Wednesday, May 30, 2012

Question from Courtney - Tudor business ventures

I'm looking for information and examples on the types of business ventures a Tudor nobleman could try. The main character in my book is the second son of an earl, and I've realized that I need to give him something to do rather than just run around London drinking, gambling and whoring. My story starts in 1558, but before Mary's death. Any ideas would be really helpful - thanks!

Monday, May 28, 2012

Question from Laura - Clothing of a Tudor chaplain

My 10yr old son has to dress as a Tudor Chaplain for a school visit to a Tudor re-enactment day. I have not been able to find many pictures apart from Bishops etc. Please can someone let me know what sort of clothes a Chaplain would have worn. Many thanks.

Friday, May 25, 2012

Question from Kris - Illegitimacy and female inheritance

I have a question about illegitimacy and female inheritance among the nobility. I have a story set in 1588 (in Ireland), and I have a barony that passes through the female line.

My question is this: would illegitimacy (out of wedlock birth) be an obstacle to inheriting the title, if the former title holder were a female? In other words, if a baroness (title holder in her own right) had a child out of wedlock, would that child (also a daughter) be able to inherit the title?

To the extent the problem with inheritance & illegitimacy is that you don't know if the title-holding male is the baby's father, that wouldn't be an issue if the title holder were a female, right? If the title holder is the woman, it's pretty certain the child is descended from the title holder, so would it still be an impediment to inheriting the title?

I'm guessing (hoping) it would be an impediment, but realized that's an assumption, and I should find out.

I love your blog--many thanks!

Tuesday, May 22, 2012

Question from Stuart - Sir John Neville

Sir John Neville, 3rd Baron Latimer

This is a somewhat layered question;

I'm currently researching Henry VIII's 1513 campaign in France, more specifically the contingent of border horse which was part of Henry Percy's retinue which i believe to have have been led by Sir John Neville but I'm not 100%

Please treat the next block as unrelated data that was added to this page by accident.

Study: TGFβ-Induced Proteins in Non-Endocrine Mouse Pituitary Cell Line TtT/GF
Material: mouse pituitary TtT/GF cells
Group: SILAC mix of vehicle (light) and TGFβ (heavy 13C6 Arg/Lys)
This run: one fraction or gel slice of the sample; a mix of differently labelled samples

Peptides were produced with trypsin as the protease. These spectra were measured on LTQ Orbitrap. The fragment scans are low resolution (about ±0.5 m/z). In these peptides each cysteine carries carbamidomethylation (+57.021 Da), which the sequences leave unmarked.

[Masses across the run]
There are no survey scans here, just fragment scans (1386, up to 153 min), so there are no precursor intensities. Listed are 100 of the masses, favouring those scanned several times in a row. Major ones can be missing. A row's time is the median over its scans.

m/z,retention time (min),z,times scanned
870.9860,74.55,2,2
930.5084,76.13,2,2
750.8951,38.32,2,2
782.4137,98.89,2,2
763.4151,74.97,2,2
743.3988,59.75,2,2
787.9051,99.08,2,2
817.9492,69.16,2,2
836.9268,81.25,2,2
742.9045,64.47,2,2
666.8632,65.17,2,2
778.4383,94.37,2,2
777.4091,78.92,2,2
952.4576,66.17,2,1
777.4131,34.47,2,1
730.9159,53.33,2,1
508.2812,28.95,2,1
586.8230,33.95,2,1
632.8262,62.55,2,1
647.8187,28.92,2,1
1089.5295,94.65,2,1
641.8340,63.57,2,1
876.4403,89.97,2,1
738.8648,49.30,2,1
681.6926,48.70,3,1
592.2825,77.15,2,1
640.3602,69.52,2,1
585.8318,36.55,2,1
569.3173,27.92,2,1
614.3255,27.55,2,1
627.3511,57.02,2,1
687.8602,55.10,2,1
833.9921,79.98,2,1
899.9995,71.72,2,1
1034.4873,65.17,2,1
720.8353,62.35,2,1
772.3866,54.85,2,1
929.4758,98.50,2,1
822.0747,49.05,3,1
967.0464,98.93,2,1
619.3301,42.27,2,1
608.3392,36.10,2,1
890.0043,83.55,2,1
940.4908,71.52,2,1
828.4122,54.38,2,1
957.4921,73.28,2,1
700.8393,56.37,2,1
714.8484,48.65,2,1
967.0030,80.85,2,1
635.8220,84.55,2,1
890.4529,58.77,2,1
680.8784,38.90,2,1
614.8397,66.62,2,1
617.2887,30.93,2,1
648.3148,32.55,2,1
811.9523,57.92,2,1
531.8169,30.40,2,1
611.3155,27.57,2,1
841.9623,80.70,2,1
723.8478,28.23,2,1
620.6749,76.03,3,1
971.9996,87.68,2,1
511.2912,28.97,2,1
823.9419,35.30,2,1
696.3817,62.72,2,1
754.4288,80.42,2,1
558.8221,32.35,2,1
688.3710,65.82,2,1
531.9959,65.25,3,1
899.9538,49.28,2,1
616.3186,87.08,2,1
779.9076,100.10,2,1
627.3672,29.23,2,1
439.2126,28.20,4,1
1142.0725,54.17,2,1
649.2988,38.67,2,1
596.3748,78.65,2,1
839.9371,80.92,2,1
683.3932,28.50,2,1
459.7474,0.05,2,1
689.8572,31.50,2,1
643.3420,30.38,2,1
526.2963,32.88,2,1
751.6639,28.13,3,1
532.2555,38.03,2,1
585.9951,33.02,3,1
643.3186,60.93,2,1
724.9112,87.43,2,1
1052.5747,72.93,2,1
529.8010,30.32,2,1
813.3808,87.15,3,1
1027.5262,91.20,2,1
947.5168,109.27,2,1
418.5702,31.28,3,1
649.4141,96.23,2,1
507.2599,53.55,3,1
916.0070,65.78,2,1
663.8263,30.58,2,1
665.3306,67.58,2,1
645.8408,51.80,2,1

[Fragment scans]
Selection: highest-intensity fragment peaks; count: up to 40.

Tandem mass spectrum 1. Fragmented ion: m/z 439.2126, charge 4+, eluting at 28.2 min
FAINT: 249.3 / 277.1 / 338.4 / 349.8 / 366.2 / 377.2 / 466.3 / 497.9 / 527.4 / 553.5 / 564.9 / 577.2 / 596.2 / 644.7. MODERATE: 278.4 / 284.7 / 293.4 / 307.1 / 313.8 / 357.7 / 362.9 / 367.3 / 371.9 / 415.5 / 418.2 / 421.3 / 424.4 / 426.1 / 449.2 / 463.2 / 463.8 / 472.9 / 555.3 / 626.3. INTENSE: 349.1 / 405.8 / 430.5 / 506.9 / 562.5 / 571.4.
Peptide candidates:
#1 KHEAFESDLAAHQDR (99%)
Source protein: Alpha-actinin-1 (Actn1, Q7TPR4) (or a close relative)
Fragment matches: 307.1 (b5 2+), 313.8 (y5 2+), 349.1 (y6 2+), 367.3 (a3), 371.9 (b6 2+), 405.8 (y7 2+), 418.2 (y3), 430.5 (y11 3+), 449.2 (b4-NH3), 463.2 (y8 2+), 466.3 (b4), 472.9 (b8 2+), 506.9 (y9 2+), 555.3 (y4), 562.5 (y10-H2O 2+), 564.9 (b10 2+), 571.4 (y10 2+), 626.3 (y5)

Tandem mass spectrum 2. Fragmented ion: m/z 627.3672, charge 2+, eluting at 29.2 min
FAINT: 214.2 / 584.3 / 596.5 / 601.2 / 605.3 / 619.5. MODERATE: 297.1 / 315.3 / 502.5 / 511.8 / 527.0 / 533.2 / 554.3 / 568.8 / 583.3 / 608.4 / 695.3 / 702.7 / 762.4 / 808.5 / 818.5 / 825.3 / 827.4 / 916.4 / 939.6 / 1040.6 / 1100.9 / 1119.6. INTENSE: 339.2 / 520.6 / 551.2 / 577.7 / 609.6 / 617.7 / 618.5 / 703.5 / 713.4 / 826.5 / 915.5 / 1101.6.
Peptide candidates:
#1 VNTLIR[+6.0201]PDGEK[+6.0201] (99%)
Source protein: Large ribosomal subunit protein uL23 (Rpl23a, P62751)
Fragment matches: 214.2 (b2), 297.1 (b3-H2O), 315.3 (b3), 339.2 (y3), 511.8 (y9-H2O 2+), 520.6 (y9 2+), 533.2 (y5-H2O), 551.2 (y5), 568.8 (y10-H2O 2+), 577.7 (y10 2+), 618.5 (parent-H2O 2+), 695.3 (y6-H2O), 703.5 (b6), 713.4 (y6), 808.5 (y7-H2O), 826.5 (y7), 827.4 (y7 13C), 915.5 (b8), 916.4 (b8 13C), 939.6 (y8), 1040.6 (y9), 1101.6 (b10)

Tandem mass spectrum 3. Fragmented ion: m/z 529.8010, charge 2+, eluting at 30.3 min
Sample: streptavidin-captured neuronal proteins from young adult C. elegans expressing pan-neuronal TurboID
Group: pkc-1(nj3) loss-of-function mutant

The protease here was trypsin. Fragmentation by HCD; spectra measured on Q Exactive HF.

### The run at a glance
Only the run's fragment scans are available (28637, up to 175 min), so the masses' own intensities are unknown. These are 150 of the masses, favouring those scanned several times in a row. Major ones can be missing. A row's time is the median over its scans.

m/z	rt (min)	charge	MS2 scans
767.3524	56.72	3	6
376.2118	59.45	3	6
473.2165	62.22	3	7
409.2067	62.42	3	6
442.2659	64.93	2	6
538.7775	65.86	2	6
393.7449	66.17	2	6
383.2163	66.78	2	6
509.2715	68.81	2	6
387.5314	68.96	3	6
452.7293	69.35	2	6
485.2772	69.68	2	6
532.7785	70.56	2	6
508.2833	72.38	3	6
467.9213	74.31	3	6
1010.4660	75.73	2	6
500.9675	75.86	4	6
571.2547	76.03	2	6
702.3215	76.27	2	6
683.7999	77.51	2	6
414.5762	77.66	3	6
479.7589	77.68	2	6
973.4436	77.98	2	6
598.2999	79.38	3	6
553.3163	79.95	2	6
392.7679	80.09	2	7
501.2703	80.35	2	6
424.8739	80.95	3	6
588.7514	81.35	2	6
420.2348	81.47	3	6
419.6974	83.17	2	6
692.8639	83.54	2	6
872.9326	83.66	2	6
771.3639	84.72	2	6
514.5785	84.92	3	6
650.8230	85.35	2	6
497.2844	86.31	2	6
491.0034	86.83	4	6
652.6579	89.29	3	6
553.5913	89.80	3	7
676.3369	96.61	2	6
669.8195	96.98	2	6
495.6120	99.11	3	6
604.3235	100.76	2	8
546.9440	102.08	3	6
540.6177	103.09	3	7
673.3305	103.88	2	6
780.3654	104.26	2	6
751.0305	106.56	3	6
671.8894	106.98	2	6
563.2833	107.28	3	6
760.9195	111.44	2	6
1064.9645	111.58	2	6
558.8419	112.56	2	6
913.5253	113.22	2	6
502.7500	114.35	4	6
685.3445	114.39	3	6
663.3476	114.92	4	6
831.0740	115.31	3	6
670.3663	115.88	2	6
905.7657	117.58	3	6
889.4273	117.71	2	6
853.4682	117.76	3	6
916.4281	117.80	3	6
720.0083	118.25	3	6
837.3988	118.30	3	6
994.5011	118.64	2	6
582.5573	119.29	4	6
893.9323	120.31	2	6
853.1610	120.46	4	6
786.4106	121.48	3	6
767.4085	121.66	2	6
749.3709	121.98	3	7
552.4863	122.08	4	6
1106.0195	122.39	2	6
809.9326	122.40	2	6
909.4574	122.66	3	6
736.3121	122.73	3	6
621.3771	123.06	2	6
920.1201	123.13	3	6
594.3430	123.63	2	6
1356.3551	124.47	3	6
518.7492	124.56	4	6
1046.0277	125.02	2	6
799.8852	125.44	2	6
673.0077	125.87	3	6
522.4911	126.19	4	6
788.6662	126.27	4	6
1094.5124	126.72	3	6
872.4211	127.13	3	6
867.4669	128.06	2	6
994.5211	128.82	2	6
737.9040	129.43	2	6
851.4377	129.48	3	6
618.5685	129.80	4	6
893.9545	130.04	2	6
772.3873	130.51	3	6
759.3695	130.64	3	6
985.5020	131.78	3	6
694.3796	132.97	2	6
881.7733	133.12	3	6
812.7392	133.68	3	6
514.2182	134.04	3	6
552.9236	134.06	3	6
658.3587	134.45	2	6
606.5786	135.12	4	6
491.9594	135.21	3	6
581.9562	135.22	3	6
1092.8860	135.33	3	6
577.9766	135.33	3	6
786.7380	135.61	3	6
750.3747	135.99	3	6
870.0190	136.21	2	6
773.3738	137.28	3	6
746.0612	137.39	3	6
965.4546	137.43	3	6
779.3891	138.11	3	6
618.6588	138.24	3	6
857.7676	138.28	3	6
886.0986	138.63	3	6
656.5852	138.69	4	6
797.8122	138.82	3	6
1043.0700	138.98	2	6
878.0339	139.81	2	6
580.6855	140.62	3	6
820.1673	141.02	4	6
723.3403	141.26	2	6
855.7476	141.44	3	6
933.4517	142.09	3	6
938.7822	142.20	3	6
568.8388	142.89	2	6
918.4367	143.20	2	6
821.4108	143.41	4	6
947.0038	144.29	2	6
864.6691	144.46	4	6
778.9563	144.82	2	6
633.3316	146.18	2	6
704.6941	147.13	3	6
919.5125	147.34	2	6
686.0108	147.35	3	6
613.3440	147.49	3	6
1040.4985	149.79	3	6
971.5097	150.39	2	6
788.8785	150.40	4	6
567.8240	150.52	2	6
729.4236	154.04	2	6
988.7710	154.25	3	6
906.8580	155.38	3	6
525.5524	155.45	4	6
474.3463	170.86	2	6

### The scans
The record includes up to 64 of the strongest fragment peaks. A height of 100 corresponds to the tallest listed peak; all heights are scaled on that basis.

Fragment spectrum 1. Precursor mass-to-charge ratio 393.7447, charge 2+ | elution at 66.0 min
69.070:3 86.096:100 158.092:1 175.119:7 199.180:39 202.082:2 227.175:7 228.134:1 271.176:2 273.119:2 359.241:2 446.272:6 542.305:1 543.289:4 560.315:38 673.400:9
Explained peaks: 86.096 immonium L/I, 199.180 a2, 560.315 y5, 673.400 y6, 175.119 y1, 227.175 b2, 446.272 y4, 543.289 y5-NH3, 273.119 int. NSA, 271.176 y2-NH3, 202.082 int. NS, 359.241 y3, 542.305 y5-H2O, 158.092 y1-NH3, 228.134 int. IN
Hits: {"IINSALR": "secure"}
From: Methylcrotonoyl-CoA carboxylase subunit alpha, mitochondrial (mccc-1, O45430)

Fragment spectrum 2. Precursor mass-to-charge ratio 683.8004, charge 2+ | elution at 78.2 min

At that time that would have made him around 20 years of age so a contemporary of Henry's I guess. I've read that he was knighted during the campaign and was one of the kings spears.

Does anyone know who led the border horse and also, a very nice bonus would be an idea of their heraldry.

Sir Rhys / Rees ap Thomas is mentioned quite a bit in connection to skirmishing and reconnaissance with light cavalry but I can't un-thread whether these were the demilancers or scurrers / prickers or both.

Friday, May 18, 2012

Question from Kate - Royal tombs in London

I was wondering if anyone could recommend a recent work regarding the royal tombs. I will be traveling to London and would like to know where everyone is. I have a general knowledge on this topic but have always been more involved in the study of Tudor lives and not so much their resting places

Monday, May 14, 2012

Question from David - Anne of Cleves' German ladies

Are you able please to let me know the names of Anne of Cleves's German ladies in waiting who came over to England with her?

Thank you

Saturday, May 12, 2012

Question from Jo Joyce - Henry VIII and painting

Did Henry VIII paint? Was Henry VIII taught to paint? If so, who taught him?

Thursday, May 10, 2012

Question from Jan - Ship-to-ship signaling and communication

I'm writing a sequel to my children's novel Harry Bone-Thief, and want my hero, now aboard ship & on his way home from seeking a North West passage, to encounter another vessel on its way out from France, and to speak her and learn the news (Henry VIII is dead). They won't have had flag signals yet, so how did they communicate? How wd Harry, away for many months, know whether or not the approaching French boat was an enemy? Dipping into Hakluyt, I find that ships saluted each other with cannon 'in the manner of the sea' - where can I find something more precise?

Thursday, May 03, 2012

Question from Ben - Plastering over timbers on Tudor buildings

I have been told that the timbers of Tudor buildings would have been 'plastered' over. This surprised me as the white buildings with their black timbers are so characteristic. It makes me wonder if this is true. Any ideas?